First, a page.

Following the resignation of Annette Schavan, Johanna Wanka became Germany's new education minister on Thursday (14.02.2013). She has similarities not only to her predecessor, but also to Chancellor Angela Merkel.
She knows education and research. As the state of Brandenburg's former minister of science, research and culture, Wanka first appeared on the political stage in October 2000. Since then, the professor and former university dean has been involved in education policy - as minister in Brandenburg until 2009 and with the same mission in Lower Saxony since 2010. In addition, the 61-year-old is also the education coordinator for states governed by Merkel's Christian Democratic Union (CDU) in the Standing Conference of the Ministers of Education and Cultural Affairs.
Like Schavan and Merkel, Wanka is a vociferous proponent of funding for elite schools and universities. In Lower Saxony, she vigorously defended university tuition fees, which have otherwise almost completely been abolished nationwide. Wanka also broadly rejects state involvement in universities. And even though, from her perspective, the many recent plagiarism cases have shaken confidence in politics and research, she gives unequivocal support for the autonomy of the universities and their intention to provide more self-control in future.
Wanka shares an East German past with Merkel. Born in Rosenfeld, Saxony, and holding a doctorate in mathematics, she entered politics in September 1989, as East Germany's communist government began to collapse. At that time she was a member of the East German civil rights movement and a founding member of a group that emerged from that movement - the Neues Forum (New Forum) in Merseburg. She then joined the CDU when she became a minister in the grand coalition of the Social Democratic Party (SPD) and the CDU in Brandenburg in March 2001.
Chance as a top candidate
In the 2004 state elections, she won a seat in the Brandenburg state parliament for the first time. The coalition of the SPD and CDU continued after the election, and Wanka kept her ministerial position.
In the 2009 parliamentary election campaign, she was the CDU's top candidate in Brandenburg; however, she had no chance against SPD premier Matthias Platzeck. The CDU remained stuck in third place behind the SPD and the Left Party, the successor to the East German communist party. The grand coalition came to an end, and Wanka took over the role of opposition leader.
Move to Lower Saxony
Despite a successful career in the Brandenburg CDU she decided to turn her back on the state in April 2010 and to return to Lower Saxony. There, in the wake of a major cabinet reshuffle, then-premier Christian Wulff made Wanka the new Minister for Science and Culture.
At the time, commentators speculated about the lack of political opportunities in a Brandenburg governed by the Left as a reason for her move to Hanover. Wanka became the first East German minister in a West German state cabinet.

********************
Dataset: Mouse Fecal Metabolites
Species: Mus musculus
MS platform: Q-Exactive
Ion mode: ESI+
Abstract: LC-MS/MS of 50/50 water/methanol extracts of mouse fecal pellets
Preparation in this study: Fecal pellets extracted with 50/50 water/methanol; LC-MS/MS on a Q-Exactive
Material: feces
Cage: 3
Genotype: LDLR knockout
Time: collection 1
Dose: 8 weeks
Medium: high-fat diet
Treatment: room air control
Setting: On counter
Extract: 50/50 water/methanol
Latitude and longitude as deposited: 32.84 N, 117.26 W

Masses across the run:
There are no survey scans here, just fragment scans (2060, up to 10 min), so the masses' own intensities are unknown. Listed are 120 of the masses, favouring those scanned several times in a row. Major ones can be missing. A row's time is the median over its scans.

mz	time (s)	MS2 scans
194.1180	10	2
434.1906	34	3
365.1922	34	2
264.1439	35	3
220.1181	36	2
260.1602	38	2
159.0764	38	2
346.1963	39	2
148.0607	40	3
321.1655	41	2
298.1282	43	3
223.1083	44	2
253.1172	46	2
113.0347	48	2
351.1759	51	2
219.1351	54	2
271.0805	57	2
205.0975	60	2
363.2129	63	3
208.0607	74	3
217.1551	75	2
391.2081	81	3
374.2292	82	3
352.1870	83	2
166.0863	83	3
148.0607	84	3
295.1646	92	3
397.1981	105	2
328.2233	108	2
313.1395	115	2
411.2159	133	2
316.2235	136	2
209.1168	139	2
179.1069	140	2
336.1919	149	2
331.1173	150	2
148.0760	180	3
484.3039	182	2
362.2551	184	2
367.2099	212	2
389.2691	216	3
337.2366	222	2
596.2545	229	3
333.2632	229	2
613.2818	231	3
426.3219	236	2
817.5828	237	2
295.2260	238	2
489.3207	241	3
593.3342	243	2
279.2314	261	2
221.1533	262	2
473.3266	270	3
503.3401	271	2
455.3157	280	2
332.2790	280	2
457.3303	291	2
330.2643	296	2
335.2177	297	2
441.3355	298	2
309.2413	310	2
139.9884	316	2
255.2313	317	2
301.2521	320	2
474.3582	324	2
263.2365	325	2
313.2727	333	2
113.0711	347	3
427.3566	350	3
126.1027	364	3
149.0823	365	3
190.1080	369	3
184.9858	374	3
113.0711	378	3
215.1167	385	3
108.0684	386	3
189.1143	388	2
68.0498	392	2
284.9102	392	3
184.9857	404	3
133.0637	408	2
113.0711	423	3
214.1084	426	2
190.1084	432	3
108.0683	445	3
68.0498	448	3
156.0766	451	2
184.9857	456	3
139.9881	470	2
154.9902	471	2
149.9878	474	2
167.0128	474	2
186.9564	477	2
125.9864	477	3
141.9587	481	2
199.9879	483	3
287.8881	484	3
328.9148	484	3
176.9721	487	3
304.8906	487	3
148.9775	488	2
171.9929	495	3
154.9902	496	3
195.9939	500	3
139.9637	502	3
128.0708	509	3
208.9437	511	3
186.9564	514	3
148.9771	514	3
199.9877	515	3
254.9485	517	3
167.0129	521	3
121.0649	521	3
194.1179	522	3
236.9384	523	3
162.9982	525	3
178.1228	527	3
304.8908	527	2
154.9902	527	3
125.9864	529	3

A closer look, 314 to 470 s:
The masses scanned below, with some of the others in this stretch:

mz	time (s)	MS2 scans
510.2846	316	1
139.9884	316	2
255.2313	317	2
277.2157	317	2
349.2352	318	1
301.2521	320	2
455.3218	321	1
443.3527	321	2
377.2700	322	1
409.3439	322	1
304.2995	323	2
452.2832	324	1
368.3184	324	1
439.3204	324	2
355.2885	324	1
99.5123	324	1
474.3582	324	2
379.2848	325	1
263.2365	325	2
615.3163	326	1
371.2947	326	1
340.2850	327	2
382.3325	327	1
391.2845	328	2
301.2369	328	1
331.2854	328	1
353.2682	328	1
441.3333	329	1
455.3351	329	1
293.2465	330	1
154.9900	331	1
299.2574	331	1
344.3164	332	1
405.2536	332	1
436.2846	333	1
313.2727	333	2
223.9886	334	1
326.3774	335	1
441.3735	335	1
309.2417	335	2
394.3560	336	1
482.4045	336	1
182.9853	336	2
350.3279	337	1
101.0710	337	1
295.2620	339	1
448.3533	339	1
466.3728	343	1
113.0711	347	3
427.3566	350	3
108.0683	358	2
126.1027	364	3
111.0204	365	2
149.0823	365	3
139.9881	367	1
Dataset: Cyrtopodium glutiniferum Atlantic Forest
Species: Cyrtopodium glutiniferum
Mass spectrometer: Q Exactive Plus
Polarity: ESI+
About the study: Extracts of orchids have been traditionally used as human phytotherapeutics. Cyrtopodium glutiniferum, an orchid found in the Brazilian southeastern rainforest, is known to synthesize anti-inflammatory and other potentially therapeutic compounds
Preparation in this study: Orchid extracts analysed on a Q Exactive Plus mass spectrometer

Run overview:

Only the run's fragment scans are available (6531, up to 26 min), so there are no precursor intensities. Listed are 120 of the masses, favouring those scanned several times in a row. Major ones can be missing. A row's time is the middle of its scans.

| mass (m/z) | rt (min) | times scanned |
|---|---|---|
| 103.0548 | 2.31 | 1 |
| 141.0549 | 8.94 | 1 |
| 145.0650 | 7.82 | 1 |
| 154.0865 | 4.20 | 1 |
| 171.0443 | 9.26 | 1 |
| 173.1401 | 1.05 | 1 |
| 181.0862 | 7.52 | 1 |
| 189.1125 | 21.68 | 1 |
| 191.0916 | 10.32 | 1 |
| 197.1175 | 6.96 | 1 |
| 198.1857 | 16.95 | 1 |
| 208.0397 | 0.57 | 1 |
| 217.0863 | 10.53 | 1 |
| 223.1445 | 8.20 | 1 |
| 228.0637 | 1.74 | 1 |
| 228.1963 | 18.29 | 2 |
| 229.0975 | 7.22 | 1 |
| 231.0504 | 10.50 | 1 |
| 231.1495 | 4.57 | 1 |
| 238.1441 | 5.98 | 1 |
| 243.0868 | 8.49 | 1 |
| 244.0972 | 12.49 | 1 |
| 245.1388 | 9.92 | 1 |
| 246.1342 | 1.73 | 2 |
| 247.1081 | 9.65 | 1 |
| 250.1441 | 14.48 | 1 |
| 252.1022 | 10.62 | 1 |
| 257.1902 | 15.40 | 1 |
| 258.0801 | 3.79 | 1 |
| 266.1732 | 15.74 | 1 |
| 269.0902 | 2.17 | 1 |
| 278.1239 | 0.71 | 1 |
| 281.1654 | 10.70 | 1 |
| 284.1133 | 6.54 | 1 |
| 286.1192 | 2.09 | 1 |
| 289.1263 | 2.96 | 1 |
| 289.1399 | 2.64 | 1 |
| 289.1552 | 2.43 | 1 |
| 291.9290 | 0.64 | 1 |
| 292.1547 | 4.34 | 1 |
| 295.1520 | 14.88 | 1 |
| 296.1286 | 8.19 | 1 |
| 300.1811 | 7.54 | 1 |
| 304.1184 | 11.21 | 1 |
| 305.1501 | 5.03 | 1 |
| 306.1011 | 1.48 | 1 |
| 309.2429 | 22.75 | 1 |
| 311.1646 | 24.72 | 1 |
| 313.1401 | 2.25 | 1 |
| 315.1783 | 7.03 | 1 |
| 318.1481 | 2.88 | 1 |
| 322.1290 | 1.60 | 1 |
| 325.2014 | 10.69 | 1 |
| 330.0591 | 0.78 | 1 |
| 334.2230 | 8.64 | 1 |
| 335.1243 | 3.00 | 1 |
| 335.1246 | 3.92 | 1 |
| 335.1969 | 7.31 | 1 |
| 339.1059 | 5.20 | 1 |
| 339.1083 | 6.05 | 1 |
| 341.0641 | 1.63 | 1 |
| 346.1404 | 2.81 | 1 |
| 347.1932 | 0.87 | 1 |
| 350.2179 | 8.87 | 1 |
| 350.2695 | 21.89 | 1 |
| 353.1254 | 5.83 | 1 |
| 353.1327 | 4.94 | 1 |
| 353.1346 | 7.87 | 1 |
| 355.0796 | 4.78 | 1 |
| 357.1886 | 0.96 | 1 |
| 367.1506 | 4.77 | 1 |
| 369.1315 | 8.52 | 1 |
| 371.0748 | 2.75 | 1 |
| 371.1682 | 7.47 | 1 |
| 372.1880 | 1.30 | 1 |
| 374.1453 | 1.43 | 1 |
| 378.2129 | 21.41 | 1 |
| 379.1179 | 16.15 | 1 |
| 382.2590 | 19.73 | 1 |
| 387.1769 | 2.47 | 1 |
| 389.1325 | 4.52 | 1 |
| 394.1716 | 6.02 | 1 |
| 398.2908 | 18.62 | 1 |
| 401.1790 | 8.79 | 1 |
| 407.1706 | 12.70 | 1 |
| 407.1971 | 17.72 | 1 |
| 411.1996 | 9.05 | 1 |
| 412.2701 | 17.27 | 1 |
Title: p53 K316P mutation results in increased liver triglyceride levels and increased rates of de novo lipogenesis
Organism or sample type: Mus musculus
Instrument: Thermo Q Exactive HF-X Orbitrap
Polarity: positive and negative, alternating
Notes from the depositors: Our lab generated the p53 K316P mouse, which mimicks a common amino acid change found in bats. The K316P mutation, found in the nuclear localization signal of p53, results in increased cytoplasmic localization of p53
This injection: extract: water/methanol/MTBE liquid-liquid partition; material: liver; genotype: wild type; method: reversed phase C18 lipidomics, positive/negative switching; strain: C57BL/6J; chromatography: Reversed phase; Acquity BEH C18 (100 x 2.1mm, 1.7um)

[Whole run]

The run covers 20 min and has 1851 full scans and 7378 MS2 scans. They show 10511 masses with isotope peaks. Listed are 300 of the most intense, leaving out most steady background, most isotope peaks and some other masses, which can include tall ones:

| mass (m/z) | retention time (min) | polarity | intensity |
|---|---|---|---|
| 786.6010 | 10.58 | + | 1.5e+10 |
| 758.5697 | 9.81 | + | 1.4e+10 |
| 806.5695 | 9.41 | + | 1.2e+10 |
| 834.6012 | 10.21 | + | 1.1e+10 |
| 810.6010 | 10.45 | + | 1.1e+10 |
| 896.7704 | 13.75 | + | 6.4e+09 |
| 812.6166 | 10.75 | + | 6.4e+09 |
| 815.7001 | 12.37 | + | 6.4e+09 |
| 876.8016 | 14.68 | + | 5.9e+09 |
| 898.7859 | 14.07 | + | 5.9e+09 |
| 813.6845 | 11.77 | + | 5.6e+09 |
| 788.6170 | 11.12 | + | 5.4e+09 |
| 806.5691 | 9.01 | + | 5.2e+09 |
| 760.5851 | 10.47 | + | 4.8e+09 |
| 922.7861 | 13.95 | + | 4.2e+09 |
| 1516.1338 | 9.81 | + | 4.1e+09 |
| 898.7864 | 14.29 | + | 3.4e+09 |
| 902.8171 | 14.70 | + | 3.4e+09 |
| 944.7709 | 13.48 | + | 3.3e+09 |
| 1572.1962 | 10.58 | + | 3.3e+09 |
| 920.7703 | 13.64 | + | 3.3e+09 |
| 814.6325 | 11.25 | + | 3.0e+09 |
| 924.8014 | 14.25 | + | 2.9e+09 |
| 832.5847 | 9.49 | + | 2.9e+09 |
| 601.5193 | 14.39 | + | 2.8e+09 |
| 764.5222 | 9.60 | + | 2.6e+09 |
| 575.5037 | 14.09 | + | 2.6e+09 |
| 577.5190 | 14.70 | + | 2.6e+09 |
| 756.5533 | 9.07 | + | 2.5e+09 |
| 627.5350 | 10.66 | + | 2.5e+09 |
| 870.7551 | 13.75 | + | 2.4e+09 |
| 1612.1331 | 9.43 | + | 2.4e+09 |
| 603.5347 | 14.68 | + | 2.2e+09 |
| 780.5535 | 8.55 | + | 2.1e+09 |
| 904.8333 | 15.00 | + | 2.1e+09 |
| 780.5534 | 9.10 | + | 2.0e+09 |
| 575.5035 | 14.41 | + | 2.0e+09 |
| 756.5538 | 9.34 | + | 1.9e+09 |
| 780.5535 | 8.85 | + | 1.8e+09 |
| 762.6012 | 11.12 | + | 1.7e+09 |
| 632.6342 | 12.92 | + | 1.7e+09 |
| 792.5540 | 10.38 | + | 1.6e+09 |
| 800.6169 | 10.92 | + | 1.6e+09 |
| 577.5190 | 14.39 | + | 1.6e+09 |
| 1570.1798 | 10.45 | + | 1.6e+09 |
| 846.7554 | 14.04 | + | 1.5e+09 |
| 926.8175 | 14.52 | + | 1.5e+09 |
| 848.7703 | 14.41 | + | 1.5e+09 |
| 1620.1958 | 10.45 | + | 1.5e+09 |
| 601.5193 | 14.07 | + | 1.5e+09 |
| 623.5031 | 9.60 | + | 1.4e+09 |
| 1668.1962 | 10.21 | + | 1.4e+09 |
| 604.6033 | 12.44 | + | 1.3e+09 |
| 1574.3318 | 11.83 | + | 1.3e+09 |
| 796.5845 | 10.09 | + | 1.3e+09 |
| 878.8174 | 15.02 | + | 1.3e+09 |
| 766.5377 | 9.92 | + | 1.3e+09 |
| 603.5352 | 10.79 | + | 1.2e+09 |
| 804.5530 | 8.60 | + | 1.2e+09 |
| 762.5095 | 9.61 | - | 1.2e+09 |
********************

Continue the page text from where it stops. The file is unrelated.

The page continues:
Conservative and pragmatic
Even under Wulff's successor, David McAllister, Wanka kept her ministerial post until the CDU-led government was ousted in the state elections in January 2013. McAllister himself was initially discussed as a possible Schavan successor, but in Wanka, Angela Merkel now has a cabinet colleague from Lower Saxony with proven expertise in the field of education policy.
Like her predecessor, Wanka is considered conservative, pragmatic and competent. And they have something else in common: Both published their doctoral theses in 1980. "Solution to contact and control problems with potential-theoretical means" is the title, translated from German, of Wanka's dissertation in math.
In terms of Wanka's federal appointment, it will be interesting to observe how the designated minister for education and research responds to proposals by her former colleagues at the state level. 14 states have closed ranks to demand a supplement of 1.9 to 3.4 billion euros ($2.5 to 4.5 billion) as part of a higher education pact for new students. There is no allowance for this supplement in the plans of Finance Minister Wolfgang Schäuble (CDU). When she takes office, Wanka will thus find herself on the other side of the fence.
The EU and the US have accused Russia of violating international law by intervening in Crimea. DW examines the agreements that are supposed to govern relations between Moscow and Kyiv.
In the run-up to European Parliament elections, DW wants to hear from you - yes you - on what is and isn't working in Brussels. Is it human rights or immigration, democracy or lobbyists? Or do you plan to vote at all?
The Organisation for Economic Co-operation and Development has warned that global growth will remain sluggish. The agency reported a slowdown in emerging economies that would undercut gains in Europe and the US.